You can lower your child's risk of hand-foot-and-mouth disease in many ways:
- Wash hands often. Wash your hands for at least 20 seconds. Be sure to wash your hands after using the toilet or changing a diaper. Also, wash your hands before preparing or eating food and after blowing your nose, sneezing or coughing. When soap and water aren't available, use hand sanitizer.
- Teach good hygiene. Show your children how to wash their hands and help them do it often. Show them how to practice overall good hygiene. Explain to them why it's best not to put their fingers, hands or any other objects in their mouths.
- Disinfect common areas. Clean high-traffic areas and surfaces first with soap and water. Next, clean with a diluted solution of chlorine bleach and water. If you're in a child care setting, follow a strict schedule of cleaning and disinfecting. The virus can live for days on surfaces in common areas, including on door knobs, and on shared items such as toys.
- Avoid close contact. Because hand-foot-and-mouth disease is highly contagious, people with the illness should limit their exposure to others while they have symptoms. Keep children with hand-foot-and-mouth disease out of their child care setting or school until fever is gone and mouth sores have healed. If you have the illness, stay home from work.
Your child's health care provider will likely decide if your child has hand-foot-and-mouth disease or other types of viral infections by evaluating:
- Your child's age
- Your child's symptoms
- What your child's rash or sores look like
Your child's health care provider may take a throat swab or stool specimen. Your child's provider will send the sample to the lab to determine which virus caused the illness.
There's no specific treatment for hand-foot-and-mouth disease. Symptoms of hand-foot-and-mouth disease usually clear up in 7 to 10 days.
A topical oral anesthetic may help relieve the pain of mouth sores. Over-the-counter pain medications other than aspirin, such as acetaminophen (Tylenol, others) or ibuprofen (Advil, Motrin IB, others), may help relieve general discomfort.
Lifestyle and home remedies
Some foods and beverages may irritate blisters on the tongue or in the mouth or throat. Try these tips to help make blister soreness less painful for your child. These tips may also make it easier to eat and drink.
- Suck on ice pops or ice chips.
- Eat ice cream or sherbet.
- Sip cold drinks, such as water.
- Sip warm drinks, such as tea.
- Avoid acidic foods and drinks, such as citrus fruits, fruit drinks and soda.
- Eat soft foods that don't need much chewing.
If your child can rinse without swallowing, swishing with warm salt water may be soothing. Have your child rinse many times a day to ease the pain and inflammation of mouth and throat sores.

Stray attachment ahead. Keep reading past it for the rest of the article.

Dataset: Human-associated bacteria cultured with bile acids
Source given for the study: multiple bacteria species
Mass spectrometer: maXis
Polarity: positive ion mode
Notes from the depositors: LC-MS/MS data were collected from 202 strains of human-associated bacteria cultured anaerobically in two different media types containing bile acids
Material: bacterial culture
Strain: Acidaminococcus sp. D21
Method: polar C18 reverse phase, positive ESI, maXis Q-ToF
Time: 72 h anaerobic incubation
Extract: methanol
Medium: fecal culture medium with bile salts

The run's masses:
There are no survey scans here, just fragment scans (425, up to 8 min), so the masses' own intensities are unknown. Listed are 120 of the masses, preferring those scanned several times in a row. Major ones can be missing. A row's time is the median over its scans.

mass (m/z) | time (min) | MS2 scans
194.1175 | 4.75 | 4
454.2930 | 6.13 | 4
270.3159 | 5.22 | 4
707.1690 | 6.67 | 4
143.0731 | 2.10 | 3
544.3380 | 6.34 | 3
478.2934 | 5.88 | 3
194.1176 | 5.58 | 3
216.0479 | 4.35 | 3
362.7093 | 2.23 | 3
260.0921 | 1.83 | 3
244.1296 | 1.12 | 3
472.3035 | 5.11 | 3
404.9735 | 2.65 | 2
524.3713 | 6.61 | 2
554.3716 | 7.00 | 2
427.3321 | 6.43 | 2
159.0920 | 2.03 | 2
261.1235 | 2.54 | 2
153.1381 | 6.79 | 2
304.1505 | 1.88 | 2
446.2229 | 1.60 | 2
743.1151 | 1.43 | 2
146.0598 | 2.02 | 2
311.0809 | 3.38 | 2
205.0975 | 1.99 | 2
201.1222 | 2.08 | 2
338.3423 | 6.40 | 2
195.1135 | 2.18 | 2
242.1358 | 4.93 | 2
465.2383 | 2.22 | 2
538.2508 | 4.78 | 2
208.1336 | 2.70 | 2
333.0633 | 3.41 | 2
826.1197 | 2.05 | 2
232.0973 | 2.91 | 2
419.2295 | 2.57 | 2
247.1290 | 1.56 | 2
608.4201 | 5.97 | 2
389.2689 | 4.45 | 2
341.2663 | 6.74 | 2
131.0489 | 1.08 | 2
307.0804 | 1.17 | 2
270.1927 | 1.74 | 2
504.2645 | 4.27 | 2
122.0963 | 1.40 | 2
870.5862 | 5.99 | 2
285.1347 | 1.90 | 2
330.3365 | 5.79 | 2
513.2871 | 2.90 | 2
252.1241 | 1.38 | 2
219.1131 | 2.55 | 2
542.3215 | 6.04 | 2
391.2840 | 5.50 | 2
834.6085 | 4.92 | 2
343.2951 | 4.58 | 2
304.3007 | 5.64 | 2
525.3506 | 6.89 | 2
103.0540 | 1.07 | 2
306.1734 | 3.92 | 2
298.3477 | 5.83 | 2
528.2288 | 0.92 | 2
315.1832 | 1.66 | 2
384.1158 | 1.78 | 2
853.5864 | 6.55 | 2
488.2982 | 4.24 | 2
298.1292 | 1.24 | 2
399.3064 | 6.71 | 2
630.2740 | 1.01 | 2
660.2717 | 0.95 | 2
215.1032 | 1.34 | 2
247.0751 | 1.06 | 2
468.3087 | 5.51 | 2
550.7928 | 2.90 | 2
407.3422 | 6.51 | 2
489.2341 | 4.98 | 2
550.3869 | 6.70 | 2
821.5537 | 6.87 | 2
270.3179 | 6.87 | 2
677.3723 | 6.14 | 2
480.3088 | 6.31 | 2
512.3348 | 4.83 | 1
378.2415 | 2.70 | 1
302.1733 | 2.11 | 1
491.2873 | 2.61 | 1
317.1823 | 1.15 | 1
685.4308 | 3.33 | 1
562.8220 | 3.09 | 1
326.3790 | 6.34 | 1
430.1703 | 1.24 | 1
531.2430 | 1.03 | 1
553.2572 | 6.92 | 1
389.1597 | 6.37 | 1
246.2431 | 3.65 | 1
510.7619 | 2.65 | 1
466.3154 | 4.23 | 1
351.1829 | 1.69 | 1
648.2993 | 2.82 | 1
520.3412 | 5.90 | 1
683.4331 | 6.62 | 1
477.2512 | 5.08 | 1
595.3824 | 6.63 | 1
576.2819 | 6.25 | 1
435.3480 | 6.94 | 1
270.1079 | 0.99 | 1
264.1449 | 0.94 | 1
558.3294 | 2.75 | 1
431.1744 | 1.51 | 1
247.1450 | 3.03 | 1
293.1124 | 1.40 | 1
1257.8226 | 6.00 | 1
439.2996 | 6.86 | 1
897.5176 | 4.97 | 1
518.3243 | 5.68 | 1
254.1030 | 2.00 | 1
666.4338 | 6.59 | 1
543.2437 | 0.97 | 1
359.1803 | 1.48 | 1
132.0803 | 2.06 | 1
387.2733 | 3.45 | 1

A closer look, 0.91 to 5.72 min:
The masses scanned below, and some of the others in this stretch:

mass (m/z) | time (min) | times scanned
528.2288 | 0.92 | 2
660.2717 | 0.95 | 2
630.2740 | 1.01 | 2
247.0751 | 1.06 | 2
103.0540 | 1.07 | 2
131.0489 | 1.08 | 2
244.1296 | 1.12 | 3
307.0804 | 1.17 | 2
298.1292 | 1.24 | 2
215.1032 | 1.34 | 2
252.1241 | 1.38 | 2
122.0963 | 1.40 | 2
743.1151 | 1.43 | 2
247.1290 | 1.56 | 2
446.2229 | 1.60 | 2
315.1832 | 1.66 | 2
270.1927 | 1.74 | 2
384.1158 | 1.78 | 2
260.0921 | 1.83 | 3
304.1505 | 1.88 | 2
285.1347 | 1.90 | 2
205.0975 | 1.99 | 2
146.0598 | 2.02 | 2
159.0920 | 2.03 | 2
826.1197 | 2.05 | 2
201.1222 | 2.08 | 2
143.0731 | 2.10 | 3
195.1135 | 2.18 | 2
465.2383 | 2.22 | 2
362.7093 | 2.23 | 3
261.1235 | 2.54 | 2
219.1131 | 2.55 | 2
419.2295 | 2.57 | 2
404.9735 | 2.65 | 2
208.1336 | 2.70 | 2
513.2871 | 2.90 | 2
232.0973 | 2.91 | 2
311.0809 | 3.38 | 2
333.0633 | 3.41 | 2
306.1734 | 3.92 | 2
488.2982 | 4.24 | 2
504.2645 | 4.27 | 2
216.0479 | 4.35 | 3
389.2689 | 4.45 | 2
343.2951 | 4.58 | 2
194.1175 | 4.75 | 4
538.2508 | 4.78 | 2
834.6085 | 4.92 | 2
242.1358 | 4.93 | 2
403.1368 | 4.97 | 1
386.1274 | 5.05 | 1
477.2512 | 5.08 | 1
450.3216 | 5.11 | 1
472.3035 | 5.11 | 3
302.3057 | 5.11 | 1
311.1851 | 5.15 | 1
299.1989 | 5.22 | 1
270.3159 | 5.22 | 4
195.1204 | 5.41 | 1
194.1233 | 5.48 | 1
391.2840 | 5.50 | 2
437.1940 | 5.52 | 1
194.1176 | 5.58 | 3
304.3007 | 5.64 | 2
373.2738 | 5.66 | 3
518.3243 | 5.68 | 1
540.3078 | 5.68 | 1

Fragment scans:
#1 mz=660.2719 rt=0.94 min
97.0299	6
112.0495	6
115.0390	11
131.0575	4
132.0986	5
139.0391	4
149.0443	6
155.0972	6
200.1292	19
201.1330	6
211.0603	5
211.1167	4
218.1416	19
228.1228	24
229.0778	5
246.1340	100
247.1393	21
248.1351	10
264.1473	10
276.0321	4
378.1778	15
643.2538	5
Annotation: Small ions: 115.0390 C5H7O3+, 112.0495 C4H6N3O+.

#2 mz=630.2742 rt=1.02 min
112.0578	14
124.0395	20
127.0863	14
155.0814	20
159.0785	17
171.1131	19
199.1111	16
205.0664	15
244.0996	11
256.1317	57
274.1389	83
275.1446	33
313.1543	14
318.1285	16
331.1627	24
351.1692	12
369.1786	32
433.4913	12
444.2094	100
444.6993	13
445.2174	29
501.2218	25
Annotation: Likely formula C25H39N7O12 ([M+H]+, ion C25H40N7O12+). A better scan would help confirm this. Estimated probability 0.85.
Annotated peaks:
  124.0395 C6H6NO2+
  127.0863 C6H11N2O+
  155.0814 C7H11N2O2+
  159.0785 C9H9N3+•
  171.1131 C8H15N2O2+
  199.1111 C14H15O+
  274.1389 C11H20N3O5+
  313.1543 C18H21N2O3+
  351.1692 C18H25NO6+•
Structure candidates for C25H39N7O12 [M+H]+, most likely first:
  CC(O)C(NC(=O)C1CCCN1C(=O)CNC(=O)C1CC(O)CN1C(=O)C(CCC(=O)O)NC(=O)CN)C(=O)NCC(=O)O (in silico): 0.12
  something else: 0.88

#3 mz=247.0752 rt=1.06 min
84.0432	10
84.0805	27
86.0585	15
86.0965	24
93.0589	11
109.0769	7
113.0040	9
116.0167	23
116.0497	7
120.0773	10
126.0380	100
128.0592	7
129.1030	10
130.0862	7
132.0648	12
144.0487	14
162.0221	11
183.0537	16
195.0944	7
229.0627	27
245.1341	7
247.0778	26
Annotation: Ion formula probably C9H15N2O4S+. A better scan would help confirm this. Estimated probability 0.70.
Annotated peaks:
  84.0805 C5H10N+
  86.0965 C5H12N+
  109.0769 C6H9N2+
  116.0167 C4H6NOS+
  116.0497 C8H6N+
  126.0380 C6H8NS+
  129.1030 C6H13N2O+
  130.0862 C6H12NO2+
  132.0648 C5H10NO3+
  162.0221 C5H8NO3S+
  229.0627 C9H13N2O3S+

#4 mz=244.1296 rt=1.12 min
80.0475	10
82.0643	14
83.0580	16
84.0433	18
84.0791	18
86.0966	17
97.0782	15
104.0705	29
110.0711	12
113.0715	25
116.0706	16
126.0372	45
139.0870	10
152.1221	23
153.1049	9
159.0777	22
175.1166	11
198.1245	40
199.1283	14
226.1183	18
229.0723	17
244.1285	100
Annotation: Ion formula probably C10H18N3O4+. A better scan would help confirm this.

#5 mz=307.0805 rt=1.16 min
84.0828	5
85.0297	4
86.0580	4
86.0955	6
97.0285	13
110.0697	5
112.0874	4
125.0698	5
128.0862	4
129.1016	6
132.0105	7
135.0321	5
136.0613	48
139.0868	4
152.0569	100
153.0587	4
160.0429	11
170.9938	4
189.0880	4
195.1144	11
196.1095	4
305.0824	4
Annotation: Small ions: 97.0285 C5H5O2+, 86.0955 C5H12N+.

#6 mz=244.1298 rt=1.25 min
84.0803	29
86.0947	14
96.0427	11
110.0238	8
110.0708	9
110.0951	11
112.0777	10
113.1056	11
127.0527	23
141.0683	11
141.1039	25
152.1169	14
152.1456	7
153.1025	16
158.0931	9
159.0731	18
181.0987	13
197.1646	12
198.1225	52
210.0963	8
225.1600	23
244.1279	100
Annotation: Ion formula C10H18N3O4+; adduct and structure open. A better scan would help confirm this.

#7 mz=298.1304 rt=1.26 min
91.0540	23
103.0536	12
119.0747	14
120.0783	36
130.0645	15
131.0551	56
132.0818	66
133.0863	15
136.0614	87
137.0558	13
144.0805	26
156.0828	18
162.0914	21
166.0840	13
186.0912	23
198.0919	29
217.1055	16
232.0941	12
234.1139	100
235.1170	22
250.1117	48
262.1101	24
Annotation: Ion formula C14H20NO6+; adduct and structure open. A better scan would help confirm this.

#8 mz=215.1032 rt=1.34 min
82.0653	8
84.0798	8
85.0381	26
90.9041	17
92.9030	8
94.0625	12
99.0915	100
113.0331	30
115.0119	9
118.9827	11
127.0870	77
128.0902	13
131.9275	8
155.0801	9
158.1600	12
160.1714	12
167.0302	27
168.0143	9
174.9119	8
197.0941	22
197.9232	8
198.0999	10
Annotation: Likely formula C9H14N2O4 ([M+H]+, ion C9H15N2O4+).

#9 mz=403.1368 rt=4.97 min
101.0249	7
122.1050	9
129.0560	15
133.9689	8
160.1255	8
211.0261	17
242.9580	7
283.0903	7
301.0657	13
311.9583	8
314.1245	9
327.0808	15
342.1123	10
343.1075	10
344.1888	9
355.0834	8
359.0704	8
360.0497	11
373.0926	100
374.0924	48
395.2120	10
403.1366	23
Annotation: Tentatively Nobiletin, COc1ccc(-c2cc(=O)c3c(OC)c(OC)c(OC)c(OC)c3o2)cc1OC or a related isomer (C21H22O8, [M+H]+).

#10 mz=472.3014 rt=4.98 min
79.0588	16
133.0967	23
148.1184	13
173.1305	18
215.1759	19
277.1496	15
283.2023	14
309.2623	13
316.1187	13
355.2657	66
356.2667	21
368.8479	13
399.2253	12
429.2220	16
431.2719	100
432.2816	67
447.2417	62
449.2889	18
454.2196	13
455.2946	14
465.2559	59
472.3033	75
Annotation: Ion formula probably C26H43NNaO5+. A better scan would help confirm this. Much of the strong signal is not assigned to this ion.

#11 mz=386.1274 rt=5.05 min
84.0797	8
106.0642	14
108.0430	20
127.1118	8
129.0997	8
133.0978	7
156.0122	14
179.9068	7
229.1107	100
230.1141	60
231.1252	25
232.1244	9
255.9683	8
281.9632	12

Preparing for an appointment
You may start by taking your child to your primary care health care provider.
Here's some information to help you get ready for your appointment.
What you can do
When you make the appointment, ask if there's anything you need to do in advance, such as fasting before having a specific test. Make a list of:
- Your child's symptoms, including any that seem unrelated to the reason for your appointment
- Key personal information, including major stresses, recent life changes and family medical history
- All medications, vitamins or supplements your child takes, including the doses
- Questions to ask your child's doctor
Take a family member or friend along, if possible, to help you remember the information you're given.
For hand-foot-and-mouth disease, some basic questions to ask your provider include:
- What's likely causing my child's symptoms?
- Other than the most likely cause, what are other possible causes for my child's symptoms?
- What tests does my child need?
- What's the best course of action?
- My child has other health conditions. How can I best manage them together?
- What can I do at home to make my child more comfortable?
- Are there restrictions I need to follow for my child?
- Are there brochures or other printed material I can have? What websites do you recommend?
What to expect from your doctor
Your provider is likely to ask you several questions, such as:
- When did your child's symptoms begin?
- Have your child's symptoms been continuous or occasional?
- How severe are your child's symptoms?
- Has your child recently been exposed to anyone who was sick?
- Have you heard of any illnesses at your child's school or child care?
- What, if anything, seems to improve your child's symptoms?
- What, if anything, seems to worsen your child's symptoms?
What you can do in the meantime
Avoid doing anything that seems to worsen your child's symptoms.
To help lessen your child's discomfort, providers often recommend these tips:
- Get rest.
- Drink enough fluids to prevent dehydration
- Avoid cigarette smoke, including secondhand smoke, and other things that may irritate the mouth and throat